URL Users will find a URL that will direct them to the URL you provided.
File Users will find a download link where they can download a file you have provided.
Confirmation Option (Optional)

You can also add a confirmation string for each action in your Solution Collection, so that the user of the solution collection is prompted if they want to complete an action.

You can include this setting in the actions.json file. Write "confirmationMessage": followed with your confirmation message. It is an optional setting that can be left out if you do not require a confirmation prompt.

If you provide this setting, the user of this solution collection will be prompted with a confirmation box when they click on the action.

  • If they click ‘OK’, the action will be performed.
  • If they click ‘Cancel’, the action will not be performed.

The following is an example of a actions.json file that includes a confirmation option.

 {
        "name": "Download File",
        "icon": "fa fa-download",
        "fileName": "downloadfile.ps1",
        "confirmationMessage": "Are you sure you would like to download this file?",
        "actionType": "File"
    }
]
Status Check Option (Optional)

You can also add a status check function to Solution Collections. A status check will indicate the status of the solution collection such as ‘Running’ or ‘Failed’ at the top right of the solution collection card in the project it is added.

You can add the status check property field to the solution.json file by including "statusCheckFileName": followed with the name of the PowerShell script file.

You will need to specify the name of the PowerShell script file that provides the status of the solution collection, "statusCheckFileName":"{File Name}",. For example, "statusCheckFileName":"checkStatus.ps1",. See below for a full example.

The PowerShell script file will provide statuses as string values.

Possible statuses are: - Ok - will display a green icon, along with its string value - Information - will display a blue icon, along with its string value - Warning - will display an orange icon, along with its string value - Failed - will display a red icon, along with its string value

You also have the option to add an ongoing status using isOnGoing. If = true the icon will blink to show it is ongoing, if you write = false it will not.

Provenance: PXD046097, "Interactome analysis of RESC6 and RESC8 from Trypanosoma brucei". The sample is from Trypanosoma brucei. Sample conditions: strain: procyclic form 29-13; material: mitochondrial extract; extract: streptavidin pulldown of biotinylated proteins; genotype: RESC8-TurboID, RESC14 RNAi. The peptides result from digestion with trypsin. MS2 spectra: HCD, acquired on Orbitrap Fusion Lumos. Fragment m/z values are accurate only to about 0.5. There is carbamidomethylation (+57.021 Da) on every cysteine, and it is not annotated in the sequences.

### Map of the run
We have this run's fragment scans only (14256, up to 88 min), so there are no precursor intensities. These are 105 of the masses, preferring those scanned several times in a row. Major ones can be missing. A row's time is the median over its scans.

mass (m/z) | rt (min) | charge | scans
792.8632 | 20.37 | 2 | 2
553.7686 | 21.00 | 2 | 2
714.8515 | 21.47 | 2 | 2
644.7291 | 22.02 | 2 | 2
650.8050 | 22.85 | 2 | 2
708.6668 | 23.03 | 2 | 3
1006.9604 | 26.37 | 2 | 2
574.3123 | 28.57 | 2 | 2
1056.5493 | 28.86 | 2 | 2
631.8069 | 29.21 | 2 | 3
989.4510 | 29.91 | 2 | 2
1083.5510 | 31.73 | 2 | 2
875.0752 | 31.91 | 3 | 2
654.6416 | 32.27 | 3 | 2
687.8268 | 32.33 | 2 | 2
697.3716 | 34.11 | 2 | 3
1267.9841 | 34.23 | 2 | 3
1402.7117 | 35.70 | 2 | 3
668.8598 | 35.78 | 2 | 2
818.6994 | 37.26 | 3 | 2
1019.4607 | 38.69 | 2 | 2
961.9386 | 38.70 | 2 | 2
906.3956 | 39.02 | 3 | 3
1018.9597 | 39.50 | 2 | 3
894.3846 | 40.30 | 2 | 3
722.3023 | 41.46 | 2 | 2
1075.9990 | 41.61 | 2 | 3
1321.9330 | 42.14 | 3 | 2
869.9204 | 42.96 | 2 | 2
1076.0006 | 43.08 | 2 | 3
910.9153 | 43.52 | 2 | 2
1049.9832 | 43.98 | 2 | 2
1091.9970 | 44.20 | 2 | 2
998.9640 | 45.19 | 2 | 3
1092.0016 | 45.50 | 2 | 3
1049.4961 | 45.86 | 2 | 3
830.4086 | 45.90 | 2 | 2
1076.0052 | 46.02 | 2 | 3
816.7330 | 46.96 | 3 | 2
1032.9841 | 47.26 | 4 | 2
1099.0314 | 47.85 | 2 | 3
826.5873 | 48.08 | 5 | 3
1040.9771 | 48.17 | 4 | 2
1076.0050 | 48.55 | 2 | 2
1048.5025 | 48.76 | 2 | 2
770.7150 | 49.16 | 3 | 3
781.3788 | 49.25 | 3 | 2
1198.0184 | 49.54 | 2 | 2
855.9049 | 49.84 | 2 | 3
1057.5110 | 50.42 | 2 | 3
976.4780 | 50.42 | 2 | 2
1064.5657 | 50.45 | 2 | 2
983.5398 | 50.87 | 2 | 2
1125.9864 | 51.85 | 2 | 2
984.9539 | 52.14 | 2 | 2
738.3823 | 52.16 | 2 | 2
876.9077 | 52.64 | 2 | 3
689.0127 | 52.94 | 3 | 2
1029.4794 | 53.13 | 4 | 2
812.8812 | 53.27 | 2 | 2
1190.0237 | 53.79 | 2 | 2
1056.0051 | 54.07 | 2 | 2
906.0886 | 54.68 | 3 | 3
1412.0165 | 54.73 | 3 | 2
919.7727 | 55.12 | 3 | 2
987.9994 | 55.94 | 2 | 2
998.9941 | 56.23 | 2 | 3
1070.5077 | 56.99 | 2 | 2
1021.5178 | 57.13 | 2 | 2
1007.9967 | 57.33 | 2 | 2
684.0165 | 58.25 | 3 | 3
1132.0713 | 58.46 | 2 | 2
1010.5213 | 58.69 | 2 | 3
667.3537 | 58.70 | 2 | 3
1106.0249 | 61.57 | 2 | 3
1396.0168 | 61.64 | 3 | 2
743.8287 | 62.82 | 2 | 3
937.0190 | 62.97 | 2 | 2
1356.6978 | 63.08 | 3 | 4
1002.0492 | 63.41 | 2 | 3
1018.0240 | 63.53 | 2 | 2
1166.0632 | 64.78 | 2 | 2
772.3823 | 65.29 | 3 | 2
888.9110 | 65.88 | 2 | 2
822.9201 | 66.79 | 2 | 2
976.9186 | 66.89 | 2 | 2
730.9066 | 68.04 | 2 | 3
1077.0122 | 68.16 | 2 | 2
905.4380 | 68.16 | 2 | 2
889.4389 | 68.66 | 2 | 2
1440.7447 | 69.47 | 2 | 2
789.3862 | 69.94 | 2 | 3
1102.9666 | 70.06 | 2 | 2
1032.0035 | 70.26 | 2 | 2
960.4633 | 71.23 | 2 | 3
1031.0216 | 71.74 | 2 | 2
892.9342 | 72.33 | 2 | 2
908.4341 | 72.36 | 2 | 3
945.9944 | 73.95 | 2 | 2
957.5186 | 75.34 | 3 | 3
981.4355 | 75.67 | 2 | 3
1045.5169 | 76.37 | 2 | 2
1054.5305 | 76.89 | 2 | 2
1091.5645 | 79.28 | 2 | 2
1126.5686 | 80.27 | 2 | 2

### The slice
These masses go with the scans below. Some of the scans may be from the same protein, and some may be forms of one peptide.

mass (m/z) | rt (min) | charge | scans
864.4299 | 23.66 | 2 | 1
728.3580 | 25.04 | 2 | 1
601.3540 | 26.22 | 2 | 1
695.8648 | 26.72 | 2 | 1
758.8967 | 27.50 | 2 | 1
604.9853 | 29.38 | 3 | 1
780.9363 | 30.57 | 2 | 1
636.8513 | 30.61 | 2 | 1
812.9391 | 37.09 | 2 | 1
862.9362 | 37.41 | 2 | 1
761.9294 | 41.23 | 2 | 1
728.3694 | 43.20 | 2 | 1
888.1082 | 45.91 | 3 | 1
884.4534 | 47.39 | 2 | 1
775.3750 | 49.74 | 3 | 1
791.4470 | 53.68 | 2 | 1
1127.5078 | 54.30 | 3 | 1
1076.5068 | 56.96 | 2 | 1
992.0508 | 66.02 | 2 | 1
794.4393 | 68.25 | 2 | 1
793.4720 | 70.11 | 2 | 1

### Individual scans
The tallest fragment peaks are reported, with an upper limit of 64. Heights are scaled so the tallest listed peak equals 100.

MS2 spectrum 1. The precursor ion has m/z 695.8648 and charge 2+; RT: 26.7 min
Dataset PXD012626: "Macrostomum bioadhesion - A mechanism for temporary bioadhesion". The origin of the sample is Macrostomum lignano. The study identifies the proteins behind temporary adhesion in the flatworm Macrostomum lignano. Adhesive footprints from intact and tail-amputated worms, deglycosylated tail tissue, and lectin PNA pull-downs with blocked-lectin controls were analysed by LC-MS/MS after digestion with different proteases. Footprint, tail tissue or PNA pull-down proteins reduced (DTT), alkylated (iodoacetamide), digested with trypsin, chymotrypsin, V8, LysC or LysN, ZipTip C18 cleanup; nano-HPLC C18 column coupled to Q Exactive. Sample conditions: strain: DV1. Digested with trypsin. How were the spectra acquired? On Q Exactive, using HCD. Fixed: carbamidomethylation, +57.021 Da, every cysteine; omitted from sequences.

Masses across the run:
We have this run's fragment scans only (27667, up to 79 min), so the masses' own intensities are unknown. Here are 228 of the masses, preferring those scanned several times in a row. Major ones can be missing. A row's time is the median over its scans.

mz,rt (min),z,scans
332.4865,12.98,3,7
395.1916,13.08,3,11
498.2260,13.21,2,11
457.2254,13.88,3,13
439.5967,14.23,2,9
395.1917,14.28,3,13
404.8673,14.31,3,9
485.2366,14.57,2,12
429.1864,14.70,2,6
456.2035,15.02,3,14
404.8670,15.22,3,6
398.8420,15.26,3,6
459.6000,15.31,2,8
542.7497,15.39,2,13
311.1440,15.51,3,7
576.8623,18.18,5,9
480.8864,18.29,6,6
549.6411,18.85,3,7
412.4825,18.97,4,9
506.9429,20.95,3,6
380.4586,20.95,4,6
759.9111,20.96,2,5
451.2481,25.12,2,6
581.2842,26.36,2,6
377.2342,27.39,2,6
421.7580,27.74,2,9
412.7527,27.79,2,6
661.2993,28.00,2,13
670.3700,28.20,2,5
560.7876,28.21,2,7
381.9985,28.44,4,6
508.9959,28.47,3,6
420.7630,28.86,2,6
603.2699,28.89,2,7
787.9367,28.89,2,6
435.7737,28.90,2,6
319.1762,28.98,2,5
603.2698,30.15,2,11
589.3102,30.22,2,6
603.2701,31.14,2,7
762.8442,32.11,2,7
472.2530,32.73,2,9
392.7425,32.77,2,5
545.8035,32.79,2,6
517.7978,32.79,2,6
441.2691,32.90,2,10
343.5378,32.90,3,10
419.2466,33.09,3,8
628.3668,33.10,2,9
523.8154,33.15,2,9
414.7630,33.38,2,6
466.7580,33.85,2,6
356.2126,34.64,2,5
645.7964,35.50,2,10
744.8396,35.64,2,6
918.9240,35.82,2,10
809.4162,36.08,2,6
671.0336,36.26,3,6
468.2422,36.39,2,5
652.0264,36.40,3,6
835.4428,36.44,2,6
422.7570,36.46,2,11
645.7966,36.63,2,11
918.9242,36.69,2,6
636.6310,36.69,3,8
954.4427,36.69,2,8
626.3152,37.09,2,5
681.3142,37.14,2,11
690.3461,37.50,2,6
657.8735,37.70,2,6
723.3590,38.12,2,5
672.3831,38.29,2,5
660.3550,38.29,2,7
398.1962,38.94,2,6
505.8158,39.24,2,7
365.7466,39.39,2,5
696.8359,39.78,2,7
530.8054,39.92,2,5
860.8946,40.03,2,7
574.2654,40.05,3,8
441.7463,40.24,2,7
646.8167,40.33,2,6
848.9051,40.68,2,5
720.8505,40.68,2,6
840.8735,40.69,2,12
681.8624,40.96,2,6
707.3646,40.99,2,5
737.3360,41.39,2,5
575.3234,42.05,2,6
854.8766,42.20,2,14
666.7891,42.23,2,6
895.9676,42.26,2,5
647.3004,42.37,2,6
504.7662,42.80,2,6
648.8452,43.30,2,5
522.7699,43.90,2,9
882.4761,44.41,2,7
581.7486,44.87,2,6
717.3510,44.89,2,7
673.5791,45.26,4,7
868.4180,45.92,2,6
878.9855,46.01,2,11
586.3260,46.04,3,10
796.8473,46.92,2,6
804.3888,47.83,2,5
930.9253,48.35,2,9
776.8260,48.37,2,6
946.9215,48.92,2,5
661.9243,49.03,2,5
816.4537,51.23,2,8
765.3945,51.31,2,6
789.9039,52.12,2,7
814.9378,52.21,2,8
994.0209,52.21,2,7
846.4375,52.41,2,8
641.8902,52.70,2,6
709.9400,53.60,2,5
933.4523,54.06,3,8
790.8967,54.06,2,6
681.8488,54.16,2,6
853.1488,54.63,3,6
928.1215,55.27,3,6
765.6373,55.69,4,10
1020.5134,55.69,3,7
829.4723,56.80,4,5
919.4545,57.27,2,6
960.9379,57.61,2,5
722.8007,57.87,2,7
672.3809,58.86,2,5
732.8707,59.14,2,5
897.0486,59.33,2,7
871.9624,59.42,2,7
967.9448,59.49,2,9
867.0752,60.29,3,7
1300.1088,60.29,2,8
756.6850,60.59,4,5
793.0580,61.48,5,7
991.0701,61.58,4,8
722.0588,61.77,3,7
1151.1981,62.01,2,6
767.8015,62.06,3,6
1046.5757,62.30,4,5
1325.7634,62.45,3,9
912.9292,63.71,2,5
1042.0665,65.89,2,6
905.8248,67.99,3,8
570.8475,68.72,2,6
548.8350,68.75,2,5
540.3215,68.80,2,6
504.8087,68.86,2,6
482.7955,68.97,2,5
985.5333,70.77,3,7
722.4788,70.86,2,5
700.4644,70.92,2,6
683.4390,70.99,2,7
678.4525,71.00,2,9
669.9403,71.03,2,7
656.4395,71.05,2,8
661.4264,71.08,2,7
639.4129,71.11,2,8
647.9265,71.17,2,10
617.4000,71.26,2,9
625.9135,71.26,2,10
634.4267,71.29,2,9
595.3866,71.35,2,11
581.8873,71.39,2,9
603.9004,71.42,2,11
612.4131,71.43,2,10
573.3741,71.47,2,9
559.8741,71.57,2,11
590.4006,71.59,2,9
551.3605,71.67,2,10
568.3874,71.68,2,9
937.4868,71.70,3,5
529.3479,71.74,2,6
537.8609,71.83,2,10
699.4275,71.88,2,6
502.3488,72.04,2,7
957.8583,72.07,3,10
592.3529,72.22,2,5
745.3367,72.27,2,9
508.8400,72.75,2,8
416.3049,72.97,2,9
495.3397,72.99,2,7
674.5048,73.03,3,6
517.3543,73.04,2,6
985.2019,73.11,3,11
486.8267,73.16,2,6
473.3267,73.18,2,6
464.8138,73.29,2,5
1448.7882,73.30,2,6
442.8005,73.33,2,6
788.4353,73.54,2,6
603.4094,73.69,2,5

Following is an example of a solution.json file.

{
    "name": "Create a Media Services Account with Actions",
    "description": "This template creates an Azure Media Services Account with its Storage account.",
    "version": "2021.07.09.1",
    "icon": "fa fa-camera",
    "upgradeAllowed": true,
    "statusCheckFileName": "checkStatus.ps1",
    "deploymentMode": "User"
}

Following is an example of a checkStatus.ps1 file.

# *** Return Object ***
#   code: string
#       Possible values are:
#           OK          - Green Icon
#           Information - Blue Icon
#           Warning     - Yellow Icon
#           Failed      - Red Icon
#
#   message: string
#       Return message that is displayed in the UI and has the same color as code property.
#
#   isOngoing: boolean (Optional)
#       An icon is added with style to indicate that this status is ongoing.


# Assign value  to $result so it can be return to the UI
$result = "{""code"":""OK"", ""message"":""Running"", ""isOngoing"": false}";
Installing Modules (Optional)

You can install modules into the action script.

The following sample script is an example of how a user could get the public IP address of a Linux VM.

# Make sure these two vars are at the top
$executionPolicy = 'RemoteSigned'
$keepFile = 'True'

try {
    # Only install modules that are used to avoid agent timeout (3mins)
    if (-Not (Get-Module -ListAvailable -Name Az.Accounts)) {
        Install-Module -Name Az.Accounts -Repository PSGallery -Force
    }

    if (-Not (Get-Module -ListAvailable -Name Az.Network)) {
        Install-Module -Name Az.Network -Repository PSGallery -Force
    }

    # Connect to azure account via managed identity
    Connect-AzAccount -Identity

    # Set context for current subscription
    Set-AzContext -Subscription $subscriptionId

    # Get public IP address
    $publicIpAddressContent = Get-AzPublicIpAddress -Name $publicIpAddressName -ResourceGroupName $resourceGroupName

    if (!$publicIpAddressContent.IpAddress) { throw "IP address does not exist." }

    $ipAddress = $publicIpAddressContent.IpAddress

    # Disconnect account after use
    Disconnect-AzAccount

    # Assign value  to $result so it can be return to the UI
    $result = "$adminUserName@$ipAddress";
}
catch {
    Write-Host "Unable to get IP address." $_.Exception.Message
}

ARM Template Parameters

When naming ARM template parameters and outputs, identify words by initial capital letters. For example, the parameter ‘Number of Worker Nodes’ will be recognized when the injected parameters in the PowerShell script for actions is ‘NumberofWorkerNodes’. If all words are in lowercase, it will not recognize lowercase as separate words such as ‘numberofworkernodes’.

Updating a Solution Collection

Once you have made your changes to a solution collection, such as the solution.json file, you can provide a new version number so any provisioned solution collections in projects will indicate that there is a new version that a user can update to as seen here.

You can also update your release notes in releasenotes.md to inform users of the changes you have made to the solution collection and they can then choose whether they would like to upgrade their existing solution collection.

Depending on your chosen deployment mode, users will either choose from the ‘Complete’ mode or the ‘Incremental’ mode when upgrading if you selected ‘User’ or will confirm they want to upgrade using the ‘Complete’ or ‘Incremental’ mode you have selected. As mentioned above, each deployment mode has differing outcomes so please choose carefully.